The shock of seeing his environment drastically change developed into an interest in apartments and redevelopment. Jung explained: “I watched from a distance as the house my family and I had lived in for years was demolished. The exterior went first, then the living room and kitchen, then the rooms. I felt like the living organism that had sheltered my family was turned inside out and [rendered] lifeless.” For his work “Demolition Site,” Jung painted one room building to be torn down in bright red. Then, as the building was knocked down, Jung photographed the moment the red was visible and the skeleton of the building was revealed. The red peeking out from the broken building results in a permanent yet instantaneous moment and instills a familiar yet strange sensation. Jung stated: “The process of finding the red room, which represents a trace of an individual’s life, recovers and redefines the city as a place of life and living.”
His 2015 project, “Reconstruction Site,” took place at the redevelopment site of the Gaepo Jugong Apartment Complex. His previous works emphasized the individual space as a room, but “Reconstruction Site” used the entire floor of each apartment complex. Jung believes that redevelopment “is a process when individuals become a group,” as each individual owned a house but with redevelopment discussions, the individuals are united as one. Likewise, the red rooms of a floor were each separate places but when the walls came down, they came together as one in red waves, eventually receding into the dust. Through his works, Jung chronicles the changes that this city undergoes and reveals the problems behind blind redevelopment.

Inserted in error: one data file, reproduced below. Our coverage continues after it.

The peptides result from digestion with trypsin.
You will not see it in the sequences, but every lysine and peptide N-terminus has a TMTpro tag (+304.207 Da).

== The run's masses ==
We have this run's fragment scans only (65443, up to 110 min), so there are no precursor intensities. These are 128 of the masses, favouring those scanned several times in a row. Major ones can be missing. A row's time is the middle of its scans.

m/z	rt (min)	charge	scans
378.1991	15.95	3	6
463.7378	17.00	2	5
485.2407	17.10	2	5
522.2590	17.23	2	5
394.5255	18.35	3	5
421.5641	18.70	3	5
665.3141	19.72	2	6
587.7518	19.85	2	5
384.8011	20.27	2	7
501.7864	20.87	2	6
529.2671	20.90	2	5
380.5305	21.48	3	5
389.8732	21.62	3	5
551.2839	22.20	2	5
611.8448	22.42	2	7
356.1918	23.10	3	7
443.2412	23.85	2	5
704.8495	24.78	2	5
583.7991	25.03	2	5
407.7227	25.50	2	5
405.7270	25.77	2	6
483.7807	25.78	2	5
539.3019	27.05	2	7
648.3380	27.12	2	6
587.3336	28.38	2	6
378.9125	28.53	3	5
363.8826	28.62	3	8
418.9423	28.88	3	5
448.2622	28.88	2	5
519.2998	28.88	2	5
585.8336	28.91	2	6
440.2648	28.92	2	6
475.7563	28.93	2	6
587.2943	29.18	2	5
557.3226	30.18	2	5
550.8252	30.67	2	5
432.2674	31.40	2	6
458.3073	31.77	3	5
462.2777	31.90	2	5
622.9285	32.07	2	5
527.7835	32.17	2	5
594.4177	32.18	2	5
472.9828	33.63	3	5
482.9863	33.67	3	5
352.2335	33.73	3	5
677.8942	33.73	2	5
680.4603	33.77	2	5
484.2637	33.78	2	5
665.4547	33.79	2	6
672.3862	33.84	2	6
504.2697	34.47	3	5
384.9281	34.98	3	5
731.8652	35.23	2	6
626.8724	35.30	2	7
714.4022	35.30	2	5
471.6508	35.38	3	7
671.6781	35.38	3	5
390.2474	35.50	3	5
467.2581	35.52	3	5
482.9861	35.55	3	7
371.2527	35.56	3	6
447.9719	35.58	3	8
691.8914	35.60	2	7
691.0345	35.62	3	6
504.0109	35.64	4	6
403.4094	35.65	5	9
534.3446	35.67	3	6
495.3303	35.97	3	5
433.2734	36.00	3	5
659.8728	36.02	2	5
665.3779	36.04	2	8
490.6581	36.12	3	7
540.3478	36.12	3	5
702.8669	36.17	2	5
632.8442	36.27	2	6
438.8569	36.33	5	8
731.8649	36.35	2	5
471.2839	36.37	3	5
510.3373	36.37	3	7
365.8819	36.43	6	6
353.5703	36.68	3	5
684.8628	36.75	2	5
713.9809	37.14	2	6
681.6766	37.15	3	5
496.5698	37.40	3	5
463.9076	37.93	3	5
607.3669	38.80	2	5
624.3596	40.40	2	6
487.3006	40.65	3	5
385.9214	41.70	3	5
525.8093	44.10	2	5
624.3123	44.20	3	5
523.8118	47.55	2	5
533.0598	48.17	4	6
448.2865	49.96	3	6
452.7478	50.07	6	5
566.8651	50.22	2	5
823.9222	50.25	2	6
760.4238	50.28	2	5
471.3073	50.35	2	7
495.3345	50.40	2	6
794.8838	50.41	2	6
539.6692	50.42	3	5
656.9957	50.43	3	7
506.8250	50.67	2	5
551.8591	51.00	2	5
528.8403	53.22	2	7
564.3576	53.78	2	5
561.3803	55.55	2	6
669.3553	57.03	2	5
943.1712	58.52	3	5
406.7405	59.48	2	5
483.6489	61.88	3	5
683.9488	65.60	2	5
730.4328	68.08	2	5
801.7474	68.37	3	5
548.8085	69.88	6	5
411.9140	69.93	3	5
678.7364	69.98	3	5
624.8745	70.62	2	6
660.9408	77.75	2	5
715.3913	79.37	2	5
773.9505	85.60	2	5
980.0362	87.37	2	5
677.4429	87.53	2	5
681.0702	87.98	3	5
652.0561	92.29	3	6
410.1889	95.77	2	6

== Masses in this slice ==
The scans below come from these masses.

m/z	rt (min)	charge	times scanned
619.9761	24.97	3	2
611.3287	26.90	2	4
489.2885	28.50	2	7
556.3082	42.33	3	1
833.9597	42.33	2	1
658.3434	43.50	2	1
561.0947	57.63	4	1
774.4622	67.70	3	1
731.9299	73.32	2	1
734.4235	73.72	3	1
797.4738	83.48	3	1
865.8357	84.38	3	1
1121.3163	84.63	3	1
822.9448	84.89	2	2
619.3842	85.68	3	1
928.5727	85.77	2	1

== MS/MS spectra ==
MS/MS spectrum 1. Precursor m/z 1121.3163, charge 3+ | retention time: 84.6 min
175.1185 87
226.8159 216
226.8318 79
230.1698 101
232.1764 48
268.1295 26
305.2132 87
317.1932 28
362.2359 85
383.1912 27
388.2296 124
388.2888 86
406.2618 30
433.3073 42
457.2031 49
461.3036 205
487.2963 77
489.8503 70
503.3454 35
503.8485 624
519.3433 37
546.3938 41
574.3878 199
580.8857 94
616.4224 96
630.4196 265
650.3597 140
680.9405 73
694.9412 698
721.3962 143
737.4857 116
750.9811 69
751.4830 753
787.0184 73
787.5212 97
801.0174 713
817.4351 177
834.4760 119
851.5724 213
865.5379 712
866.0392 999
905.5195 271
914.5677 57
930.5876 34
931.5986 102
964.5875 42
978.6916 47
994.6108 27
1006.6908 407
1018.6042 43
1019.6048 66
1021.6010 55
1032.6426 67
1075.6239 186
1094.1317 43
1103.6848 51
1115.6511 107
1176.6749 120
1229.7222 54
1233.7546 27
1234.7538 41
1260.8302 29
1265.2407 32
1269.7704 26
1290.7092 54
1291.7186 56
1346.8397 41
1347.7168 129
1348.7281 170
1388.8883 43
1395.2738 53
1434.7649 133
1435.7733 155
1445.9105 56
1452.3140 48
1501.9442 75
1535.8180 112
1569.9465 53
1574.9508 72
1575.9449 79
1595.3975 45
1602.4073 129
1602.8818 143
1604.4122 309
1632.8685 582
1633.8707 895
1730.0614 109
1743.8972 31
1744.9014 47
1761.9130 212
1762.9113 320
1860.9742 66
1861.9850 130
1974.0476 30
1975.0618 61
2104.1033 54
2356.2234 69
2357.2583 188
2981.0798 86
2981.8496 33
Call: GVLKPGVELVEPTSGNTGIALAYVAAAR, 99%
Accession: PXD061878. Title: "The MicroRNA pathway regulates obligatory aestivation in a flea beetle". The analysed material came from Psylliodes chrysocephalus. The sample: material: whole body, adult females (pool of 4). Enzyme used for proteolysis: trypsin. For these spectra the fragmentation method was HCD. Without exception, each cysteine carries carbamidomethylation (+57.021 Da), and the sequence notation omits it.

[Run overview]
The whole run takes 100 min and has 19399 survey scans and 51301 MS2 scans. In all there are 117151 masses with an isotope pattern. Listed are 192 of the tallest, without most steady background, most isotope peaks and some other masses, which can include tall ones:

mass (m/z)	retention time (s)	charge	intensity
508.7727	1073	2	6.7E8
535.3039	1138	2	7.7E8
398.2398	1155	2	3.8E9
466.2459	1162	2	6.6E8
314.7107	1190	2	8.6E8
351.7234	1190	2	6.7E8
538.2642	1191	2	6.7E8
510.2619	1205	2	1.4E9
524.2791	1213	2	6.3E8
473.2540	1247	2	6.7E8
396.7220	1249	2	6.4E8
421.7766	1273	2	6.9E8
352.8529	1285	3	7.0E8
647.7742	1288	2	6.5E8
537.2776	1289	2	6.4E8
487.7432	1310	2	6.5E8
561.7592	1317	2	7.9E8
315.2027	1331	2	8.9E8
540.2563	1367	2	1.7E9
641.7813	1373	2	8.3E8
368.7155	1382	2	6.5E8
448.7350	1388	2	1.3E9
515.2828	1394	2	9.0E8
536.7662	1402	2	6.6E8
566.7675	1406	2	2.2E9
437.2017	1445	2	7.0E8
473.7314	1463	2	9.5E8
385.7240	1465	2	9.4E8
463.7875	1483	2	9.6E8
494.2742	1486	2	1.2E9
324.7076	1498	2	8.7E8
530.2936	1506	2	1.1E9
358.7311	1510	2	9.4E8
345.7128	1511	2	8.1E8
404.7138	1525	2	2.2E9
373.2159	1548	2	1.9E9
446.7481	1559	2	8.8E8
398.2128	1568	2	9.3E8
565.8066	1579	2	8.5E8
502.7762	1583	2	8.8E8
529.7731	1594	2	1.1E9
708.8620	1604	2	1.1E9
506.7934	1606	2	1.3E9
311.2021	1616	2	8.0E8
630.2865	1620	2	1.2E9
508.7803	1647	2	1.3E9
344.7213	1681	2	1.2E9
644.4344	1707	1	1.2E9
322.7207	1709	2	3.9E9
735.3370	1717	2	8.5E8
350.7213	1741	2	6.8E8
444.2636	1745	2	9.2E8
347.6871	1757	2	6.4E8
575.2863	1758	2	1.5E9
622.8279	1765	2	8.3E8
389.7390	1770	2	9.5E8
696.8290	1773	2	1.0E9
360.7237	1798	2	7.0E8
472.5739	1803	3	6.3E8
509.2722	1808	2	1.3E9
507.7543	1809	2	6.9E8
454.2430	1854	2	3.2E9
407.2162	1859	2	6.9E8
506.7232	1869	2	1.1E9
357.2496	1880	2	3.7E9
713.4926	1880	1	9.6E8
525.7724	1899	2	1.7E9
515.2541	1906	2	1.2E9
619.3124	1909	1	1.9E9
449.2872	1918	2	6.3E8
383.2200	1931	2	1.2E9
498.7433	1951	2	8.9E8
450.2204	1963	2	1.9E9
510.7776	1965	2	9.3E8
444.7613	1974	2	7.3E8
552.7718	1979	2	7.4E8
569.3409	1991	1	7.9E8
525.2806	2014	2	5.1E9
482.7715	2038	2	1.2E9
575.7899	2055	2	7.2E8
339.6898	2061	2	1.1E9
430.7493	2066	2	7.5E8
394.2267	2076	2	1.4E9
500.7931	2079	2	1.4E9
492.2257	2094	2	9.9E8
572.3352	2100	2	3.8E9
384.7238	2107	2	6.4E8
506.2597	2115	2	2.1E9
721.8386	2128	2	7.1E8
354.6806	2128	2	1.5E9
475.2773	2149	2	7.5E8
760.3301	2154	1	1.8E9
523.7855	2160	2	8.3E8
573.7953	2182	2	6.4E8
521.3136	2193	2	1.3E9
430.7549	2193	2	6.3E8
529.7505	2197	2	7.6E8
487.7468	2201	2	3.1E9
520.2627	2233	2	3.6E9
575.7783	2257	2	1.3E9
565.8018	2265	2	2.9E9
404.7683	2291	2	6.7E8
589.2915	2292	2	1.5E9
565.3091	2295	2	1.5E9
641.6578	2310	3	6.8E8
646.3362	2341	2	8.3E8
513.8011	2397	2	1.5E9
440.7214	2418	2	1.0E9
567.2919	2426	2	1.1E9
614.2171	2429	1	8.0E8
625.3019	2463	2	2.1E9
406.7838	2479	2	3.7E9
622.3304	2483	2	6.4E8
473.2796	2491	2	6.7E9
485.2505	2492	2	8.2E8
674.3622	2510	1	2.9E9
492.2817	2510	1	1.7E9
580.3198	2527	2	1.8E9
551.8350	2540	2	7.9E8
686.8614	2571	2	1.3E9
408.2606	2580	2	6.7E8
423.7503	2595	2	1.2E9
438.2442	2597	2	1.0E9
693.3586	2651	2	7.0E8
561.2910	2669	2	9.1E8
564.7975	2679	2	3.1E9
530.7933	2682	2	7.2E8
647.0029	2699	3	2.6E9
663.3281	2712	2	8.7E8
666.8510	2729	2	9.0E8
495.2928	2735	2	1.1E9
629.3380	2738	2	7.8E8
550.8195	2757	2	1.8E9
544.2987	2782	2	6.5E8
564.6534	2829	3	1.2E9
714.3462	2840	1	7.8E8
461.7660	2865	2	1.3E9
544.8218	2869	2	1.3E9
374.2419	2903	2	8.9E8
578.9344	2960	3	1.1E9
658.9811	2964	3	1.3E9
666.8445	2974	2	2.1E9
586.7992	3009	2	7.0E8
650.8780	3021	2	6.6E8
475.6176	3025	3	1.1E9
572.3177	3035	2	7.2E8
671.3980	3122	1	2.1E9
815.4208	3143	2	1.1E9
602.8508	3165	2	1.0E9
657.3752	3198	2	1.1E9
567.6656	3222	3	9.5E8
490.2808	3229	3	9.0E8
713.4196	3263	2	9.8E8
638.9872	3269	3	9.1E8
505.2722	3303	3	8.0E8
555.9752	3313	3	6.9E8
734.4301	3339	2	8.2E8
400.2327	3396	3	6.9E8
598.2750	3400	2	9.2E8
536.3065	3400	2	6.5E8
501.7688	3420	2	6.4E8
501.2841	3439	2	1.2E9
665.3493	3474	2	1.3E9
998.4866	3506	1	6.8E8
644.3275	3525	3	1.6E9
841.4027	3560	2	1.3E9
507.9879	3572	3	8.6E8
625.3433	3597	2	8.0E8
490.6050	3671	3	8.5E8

The Incheon Gaejong-dong Lu1 City Redevelopment Project, which serves as the backdrop for “Demolition Site,” was scheduled to be finished by 2013, but is yet to be completed due to the economic recession. The ground where old buildings were demolished still stands deserted, and the invisible red rooms of Jung’s works linger outside the frame.
More Seoul eye
If writers reveal a part of themselves in their characters, perhaps that’s what photographers do when they take photos of others. Twenty-four years ago, the then-graduate student Koo Sung-soo started to photograph Seoulites. Years later it seems, he did more than that: He managed to unravel a part of himself and maybe, capture the ever-weary nature of humanity.
It’s never a pleasant task to serve as the hands and feet of a person in need, especially if he or she is a full-grown adult. In spite of this fact, artist Ji Yeo posted an ad on multiple plastic surgery community sites. She reached out to women who’d just had plastic surgery and, out of her own pocket, paid for their food and accommodations.
When Happy Together (1997), Wong Kar-wai’s film about a turbulent romance, was playing in Seoul theaters, photographer Kim Ok-sun was exhibiting her photo series “Happy Together” (2002) at an art gallery in Jongno. In 2002, the local papers had a lot to say about interracial marriages in Korea and Kim, who married her German husband in 1994, was there to observe it all.
There’s an artificial quality to Jung Yeon-doo’s work that you can’t quite figure out. Despite the ever-so-slightly awkward smiles and staged poses, the people in these photos aren’t hired models. These are real families that live in the same apartment complex.
Pyongyang is poverty-stricken and repressed, but here in Seoul, people are quite stylish and happy with an awesome selection of food to choose from. Stereotypical as it is, this is the most general image that many have of the North and South. Unlike the South Korean locals who make these claims without experiencing the North, German architect and photographer Dieter Leistner, who has been to both countries, argues that the conjured image is a cliché.